Democrats Demand Supreme Court Force Little Sisters of the Poor to Pay for Abortions

National   Micaiah Bilger   May 6, 2020   |   2:59PM    Washington, DC

The U.S. Supreme Court heard oral arguments Wednesday about whether religious charities like Little Sisters of the Poor should be forced to pay for contraception, including types that may cause abortions, in their employee health plans.

The nuns’ charity has been fighting in court for nearly eight years for relief from the Obamacare contraception mandate. After the Supreme Court gave them a temporary victory in 2016, Democrat leaders took the sisters back to court to challenge a new religious exemption from the Trump administration.

“We are hopeful that the court will protect us as it did in 2016 and eager to be rid of this legal trouble which has hung over our ministry like a storm cloud for nearly a decade,” said Mother Loraine Marie Maguire of the Little Sisters of the Poor. “In the midst of the COVID-19 pandemic, when the lives of our residents face a real and imminent threat, we are more eager than ever to be able to care for our residents without being harassed by governments.”

In court Wednesday, Pennsylvania Attorney General Josh Shapiro’s office argued that the religious exemption is overly broad and could be burdensome to thousands of women.

Meanwhile, attorneys for the Trump administration and the Little Sisters contended that the contraception mandate violates the nuns’ religious liberty and jeopardizes their charity work for the poor and elderly.

Breitbart reports the justices seemed to divide along their typical conservative-liberal lines. Currently, there is a 5-4 conservative majority; and this is the first case related to the contraception mandate that Justices Neil Gorsuch and Brett Kavanaugh have heard since joining the court.

When asked what the Little Sisters would do if required to follow the mandate, lawyer Paul Clement said they would have to reconfigure their entire charity. He said there is “nothing they can do to come into compliance with the mandate.”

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If the sisters refuse to comply, they could face crippling fines that could shut down their charity work.

However, Justices Sonia Sotomayor and Ruth Bader Ginsburg argued against the exemption, claiming it would create an unfair burden on women who use contraception, according to Breitbart.

AFP News reports some politicians estimated about 70,000 women could lose contraception coverage if the exemption is upheld.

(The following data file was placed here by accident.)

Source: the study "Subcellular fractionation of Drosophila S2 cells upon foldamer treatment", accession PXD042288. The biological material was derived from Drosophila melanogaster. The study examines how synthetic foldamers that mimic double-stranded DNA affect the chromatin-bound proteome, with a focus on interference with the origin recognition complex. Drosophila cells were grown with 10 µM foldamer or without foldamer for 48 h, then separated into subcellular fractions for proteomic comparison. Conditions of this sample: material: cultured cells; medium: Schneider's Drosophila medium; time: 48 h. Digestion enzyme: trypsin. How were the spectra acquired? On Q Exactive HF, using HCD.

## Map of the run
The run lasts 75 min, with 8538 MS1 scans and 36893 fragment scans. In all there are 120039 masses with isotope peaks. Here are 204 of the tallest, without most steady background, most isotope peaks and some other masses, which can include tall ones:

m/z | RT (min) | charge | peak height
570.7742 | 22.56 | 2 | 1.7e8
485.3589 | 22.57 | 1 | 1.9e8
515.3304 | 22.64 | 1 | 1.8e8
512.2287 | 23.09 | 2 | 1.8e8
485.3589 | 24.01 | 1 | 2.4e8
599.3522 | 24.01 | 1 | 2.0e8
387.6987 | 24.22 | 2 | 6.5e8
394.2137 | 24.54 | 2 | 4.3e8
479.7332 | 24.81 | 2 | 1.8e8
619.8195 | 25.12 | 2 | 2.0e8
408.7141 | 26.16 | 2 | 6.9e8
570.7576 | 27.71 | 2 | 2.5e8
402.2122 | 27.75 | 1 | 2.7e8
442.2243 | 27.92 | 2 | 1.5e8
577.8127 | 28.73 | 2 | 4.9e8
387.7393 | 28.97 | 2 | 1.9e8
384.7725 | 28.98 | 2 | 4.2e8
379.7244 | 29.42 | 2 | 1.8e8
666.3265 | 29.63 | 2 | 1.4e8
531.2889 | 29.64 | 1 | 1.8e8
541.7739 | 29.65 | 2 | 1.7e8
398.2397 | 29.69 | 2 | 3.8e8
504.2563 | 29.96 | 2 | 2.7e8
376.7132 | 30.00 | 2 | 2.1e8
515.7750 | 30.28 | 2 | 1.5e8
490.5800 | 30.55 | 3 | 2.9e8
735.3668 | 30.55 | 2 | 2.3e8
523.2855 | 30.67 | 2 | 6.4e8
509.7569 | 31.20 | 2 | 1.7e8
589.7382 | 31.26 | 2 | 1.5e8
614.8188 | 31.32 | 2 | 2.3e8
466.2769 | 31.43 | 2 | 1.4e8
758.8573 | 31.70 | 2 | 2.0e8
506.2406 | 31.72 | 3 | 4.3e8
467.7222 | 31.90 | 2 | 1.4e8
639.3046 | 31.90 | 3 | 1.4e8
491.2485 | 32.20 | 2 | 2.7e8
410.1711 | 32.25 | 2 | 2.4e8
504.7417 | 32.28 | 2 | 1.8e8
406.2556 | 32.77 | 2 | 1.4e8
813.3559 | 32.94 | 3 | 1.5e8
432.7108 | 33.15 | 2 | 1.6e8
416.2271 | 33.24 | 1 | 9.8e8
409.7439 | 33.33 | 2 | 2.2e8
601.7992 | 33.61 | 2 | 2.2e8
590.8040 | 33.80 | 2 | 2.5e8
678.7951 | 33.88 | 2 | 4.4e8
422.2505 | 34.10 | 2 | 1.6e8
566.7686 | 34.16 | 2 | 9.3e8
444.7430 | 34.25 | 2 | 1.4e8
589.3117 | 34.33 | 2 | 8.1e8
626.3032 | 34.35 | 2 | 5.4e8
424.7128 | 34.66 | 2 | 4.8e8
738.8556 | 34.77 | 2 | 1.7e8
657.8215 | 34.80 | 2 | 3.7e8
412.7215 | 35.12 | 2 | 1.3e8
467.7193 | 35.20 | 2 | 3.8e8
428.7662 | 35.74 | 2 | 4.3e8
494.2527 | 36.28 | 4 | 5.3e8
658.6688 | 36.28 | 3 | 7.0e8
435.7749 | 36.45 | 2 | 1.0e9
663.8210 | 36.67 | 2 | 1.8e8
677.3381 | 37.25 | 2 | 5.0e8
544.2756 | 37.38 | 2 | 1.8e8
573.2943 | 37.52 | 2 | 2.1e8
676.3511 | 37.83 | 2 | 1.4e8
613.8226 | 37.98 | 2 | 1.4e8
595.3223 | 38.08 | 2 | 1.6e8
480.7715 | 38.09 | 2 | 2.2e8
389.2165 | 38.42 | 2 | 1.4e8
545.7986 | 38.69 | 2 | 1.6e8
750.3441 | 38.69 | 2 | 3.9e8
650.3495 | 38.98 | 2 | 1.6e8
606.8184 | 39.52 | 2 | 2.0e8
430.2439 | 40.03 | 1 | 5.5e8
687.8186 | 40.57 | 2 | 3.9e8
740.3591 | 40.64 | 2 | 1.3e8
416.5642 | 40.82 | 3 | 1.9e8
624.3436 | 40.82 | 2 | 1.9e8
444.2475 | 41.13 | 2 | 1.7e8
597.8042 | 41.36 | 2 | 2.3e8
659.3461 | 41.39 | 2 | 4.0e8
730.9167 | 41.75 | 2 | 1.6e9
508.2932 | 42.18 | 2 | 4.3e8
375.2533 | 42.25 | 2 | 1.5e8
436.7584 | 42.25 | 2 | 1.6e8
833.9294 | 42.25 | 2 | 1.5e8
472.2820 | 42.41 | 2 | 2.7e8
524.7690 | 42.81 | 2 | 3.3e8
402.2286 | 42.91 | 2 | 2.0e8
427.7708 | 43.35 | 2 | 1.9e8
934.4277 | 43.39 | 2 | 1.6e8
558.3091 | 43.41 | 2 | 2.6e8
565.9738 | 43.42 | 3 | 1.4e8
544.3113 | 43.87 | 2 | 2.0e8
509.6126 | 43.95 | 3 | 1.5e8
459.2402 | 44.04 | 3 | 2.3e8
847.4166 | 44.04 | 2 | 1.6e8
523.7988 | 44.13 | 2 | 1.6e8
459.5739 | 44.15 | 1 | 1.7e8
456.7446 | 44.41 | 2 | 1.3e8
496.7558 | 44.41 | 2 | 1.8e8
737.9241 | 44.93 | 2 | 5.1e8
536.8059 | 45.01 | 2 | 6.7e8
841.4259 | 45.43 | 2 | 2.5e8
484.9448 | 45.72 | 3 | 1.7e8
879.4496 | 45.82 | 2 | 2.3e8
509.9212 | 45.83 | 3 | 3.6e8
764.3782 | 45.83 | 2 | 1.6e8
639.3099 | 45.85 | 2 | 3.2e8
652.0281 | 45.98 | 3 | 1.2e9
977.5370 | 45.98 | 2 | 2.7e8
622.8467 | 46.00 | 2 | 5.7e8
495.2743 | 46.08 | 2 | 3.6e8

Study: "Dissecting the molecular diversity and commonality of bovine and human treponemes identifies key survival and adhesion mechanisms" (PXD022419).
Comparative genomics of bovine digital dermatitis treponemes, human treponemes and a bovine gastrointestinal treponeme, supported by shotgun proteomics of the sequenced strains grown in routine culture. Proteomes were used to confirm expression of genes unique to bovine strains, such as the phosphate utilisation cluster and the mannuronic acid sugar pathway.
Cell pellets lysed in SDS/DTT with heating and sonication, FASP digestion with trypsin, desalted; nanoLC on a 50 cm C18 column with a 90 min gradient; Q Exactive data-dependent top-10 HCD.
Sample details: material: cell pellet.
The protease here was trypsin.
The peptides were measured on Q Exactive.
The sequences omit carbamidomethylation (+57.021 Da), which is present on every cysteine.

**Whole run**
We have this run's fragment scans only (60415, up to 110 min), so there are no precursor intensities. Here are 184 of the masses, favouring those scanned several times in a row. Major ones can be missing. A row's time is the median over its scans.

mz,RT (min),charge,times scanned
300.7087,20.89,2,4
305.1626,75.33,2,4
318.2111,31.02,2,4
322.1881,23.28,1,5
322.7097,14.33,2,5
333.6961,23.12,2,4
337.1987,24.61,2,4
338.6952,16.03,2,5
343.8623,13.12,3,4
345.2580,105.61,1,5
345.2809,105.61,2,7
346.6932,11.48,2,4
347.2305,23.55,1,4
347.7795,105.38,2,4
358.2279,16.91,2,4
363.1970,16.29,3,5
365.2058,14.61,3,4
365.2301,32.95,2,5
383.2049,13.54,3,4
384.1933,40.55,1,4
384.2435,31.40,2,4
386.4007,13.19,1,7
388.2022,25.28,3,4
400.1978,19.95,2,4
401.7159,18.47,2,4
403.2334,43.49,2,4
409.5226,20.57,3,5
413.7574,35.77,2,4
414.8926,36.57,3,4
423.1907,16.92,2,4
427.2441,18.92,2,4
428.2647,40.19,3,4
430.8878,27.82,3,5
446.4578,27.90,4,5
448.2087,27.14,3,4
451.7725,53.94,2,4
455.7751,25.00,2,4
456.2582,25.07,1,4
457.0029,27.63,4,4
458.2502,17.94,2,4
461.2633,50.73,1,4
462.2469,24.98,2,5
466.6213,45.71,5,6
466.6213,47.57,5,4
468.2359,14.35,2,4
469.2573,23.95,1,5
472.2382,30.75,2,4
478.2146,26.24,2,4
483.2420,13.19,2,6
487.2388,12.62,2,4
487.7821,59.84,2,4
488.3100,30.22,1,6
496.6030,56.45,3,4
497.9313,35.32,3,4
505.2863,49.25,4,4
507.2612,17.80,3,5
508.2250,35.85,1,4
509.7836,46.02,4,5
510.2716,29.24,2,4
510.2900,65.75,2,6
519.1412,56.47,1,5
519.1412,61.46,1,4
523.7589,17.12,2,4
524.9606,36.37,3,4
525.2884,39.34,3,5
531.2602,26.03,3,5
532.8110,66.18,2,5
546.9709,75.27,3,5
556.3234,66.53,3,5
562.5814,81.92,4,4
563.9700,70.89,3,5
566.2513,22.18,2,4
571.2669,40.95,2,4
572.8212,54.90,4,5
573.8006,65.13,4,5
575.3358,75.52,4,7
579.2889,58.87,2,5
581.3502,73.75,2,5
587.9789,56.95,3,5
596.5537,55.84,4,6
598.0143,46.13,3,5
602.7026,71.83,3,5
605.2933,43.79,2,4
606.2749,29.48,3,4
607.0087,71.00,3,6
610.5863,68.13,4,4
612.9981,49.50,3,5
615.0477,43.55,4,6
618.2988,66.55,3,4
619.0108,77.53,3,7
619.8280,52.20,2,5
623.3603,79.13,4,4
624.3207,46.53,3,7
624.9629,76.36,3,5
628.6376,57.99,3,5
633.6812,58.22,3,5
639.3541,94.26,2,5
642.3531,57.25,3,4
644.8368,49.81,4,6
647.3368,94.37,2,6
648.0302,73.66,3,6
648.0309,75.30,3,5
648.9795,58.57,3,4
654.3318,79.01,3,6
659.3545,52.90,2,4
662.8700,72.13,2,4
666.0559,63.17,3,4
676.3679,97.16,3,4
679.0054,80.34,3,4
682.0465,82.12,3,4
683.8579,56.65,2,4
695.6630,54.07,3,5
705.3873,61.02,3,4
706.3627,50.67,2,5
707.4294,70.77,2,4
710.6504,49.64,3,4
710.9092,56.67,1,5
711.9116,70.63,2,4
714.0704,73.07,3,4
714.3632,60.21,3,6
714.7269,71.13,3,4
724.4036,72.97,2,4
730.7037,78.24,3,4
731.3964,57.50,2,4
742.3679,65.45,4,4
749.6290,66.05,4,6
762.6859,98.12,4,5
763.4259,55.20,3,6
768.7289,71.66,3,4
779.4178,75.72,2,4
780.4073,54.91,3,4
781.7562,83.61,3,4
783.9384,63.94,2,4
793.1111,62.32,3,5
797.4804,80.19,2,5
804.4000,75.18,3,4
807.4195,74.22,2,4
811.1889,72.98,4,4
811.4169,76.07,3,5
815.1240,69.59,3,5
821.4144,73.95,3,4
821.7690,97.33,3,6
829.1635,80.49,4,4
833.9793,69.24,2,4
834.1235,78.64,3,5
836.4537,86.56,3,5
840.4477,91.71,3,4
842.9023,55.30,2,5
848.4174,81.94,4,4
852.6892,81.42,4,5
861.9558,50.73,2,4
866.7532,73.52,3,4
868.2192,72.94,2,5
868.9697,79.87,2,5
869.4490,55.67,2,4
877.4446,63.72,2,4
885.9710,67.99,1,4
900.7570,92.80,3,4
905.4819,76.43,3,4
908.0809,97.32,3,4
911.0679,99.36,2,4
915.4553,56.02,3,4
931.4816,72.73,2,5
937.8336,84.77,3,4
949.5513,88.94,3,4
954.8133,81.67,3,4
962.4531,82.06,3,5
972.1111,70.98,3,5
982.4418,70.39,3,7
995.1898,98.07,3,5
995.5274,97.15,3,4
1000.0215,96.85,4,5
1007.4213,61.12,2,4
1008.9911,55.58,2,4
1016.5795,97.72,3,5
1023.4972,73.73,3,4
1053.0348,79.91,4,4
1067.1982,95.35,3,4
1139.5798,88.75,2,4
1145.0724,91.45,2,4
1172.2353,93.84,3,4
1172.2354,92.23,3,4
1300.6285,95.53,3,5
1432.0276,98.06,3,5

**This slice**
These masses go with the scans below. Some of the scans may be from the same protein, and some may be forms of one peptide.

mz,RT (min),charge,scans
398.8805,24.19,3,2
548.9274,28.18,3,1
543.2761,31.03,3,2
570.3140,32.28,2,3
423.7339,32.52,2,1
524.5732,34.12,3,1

“You have just tossed entirely to the wind what Congress thought was essential, that women be provided these services with no hassle, no cost to them,” Ginsburg said.

However, Clement told the justices that lawyers challenging the religious exemption have not been able to identify a single woman who was ever denied contraception under the exemption.

Here’s more from Politico:

Chief Justice John Roberts joined some of his liberal colleagues in questioning whether President Donald Trump’s rollback of the policy went too far. He and other justices still seemed baffled over how to resolve a fierce dispute over religious freedom and health care access that’s persisted for years.

… Roberts asked Solicitor General Noel Francisco, who defended Trump’s rollback, whether the administration was interpreting religious freedom laws “too broadly.” Roberts and other justices, meanwhile, expressed frustration that the fight over birth control coverage hasn’t been resolved after nearly a decade of legal battles.

“The problem is that neither side wants the accommodation to work,” said Roberts, referring to a current workaround for religious groups to avoid the coverage mandate.

At another point in the oral argument, Kavanaugh questioned the Democrat politicians challenging the exemption, “If we get to the bottom line of, ‘Is this reasonable,’ why isn’t this a reasonable way to balance it?”

In 2017, pro-abortion attorneys general in Pennsylvania, California and several other states filed lawsuits to overturn new religious protections issued by the Trump administration. The new rules protect the Little Sisters of the Poor and other religious employers from having to pay for birth control drugs and devices that may cause abortions in their employee health care plans.

The Little Sisters won an initial victory against the mandate in 2016 at the U.S. Supreme Court, but the new lawsuits pushed them back into court.

The Pennsylvania attorney general is challenging the nuns’ religious exemption granted by the Trump administration. After a loss in the Third Circuit Court of Appeals, the order of Catholic nuns is asking the Supreme Court to end their long legal battle and let them keep their focus on serving the elderly poor.

The Third Circuit Court of Appeals placed a nationwide injunction on the Trump administration’s new conscience protection rule. On Oct. 22, the Ninth Circuit Court of Appeals also placed an injunction on the new rule for the following states: California, Delaware, Virginia, Maryland, New York, Illinois, Washington, Minnesota, Connecticut, North Carolina, Vermont, Rhode Island, Hawaii and Washington, D.C. The case consolidates two challenges, Trump v. Pennsylvania and Little Sisters of the Poor Saints Peter and Paul Home v. Pennsylvania.

Their case is different from the Supreme Court decision involving Hobby Lobby, the Christian-owned craft store chain. In that decision, the high court gave closely-held for-profit corporations “exemptions from the contraception mandate, in accordance with the companies’ owners’ ‘sincerely held’ beliefs,” the Washington Examiner reports. Also, Hobby Lobby did not object to providing all forms of contraception, only those that may cause abortions.

The case is Little Sisters of the Poor v. Commonwealth of Pennsylvania. A ruling is expected sometime later this year.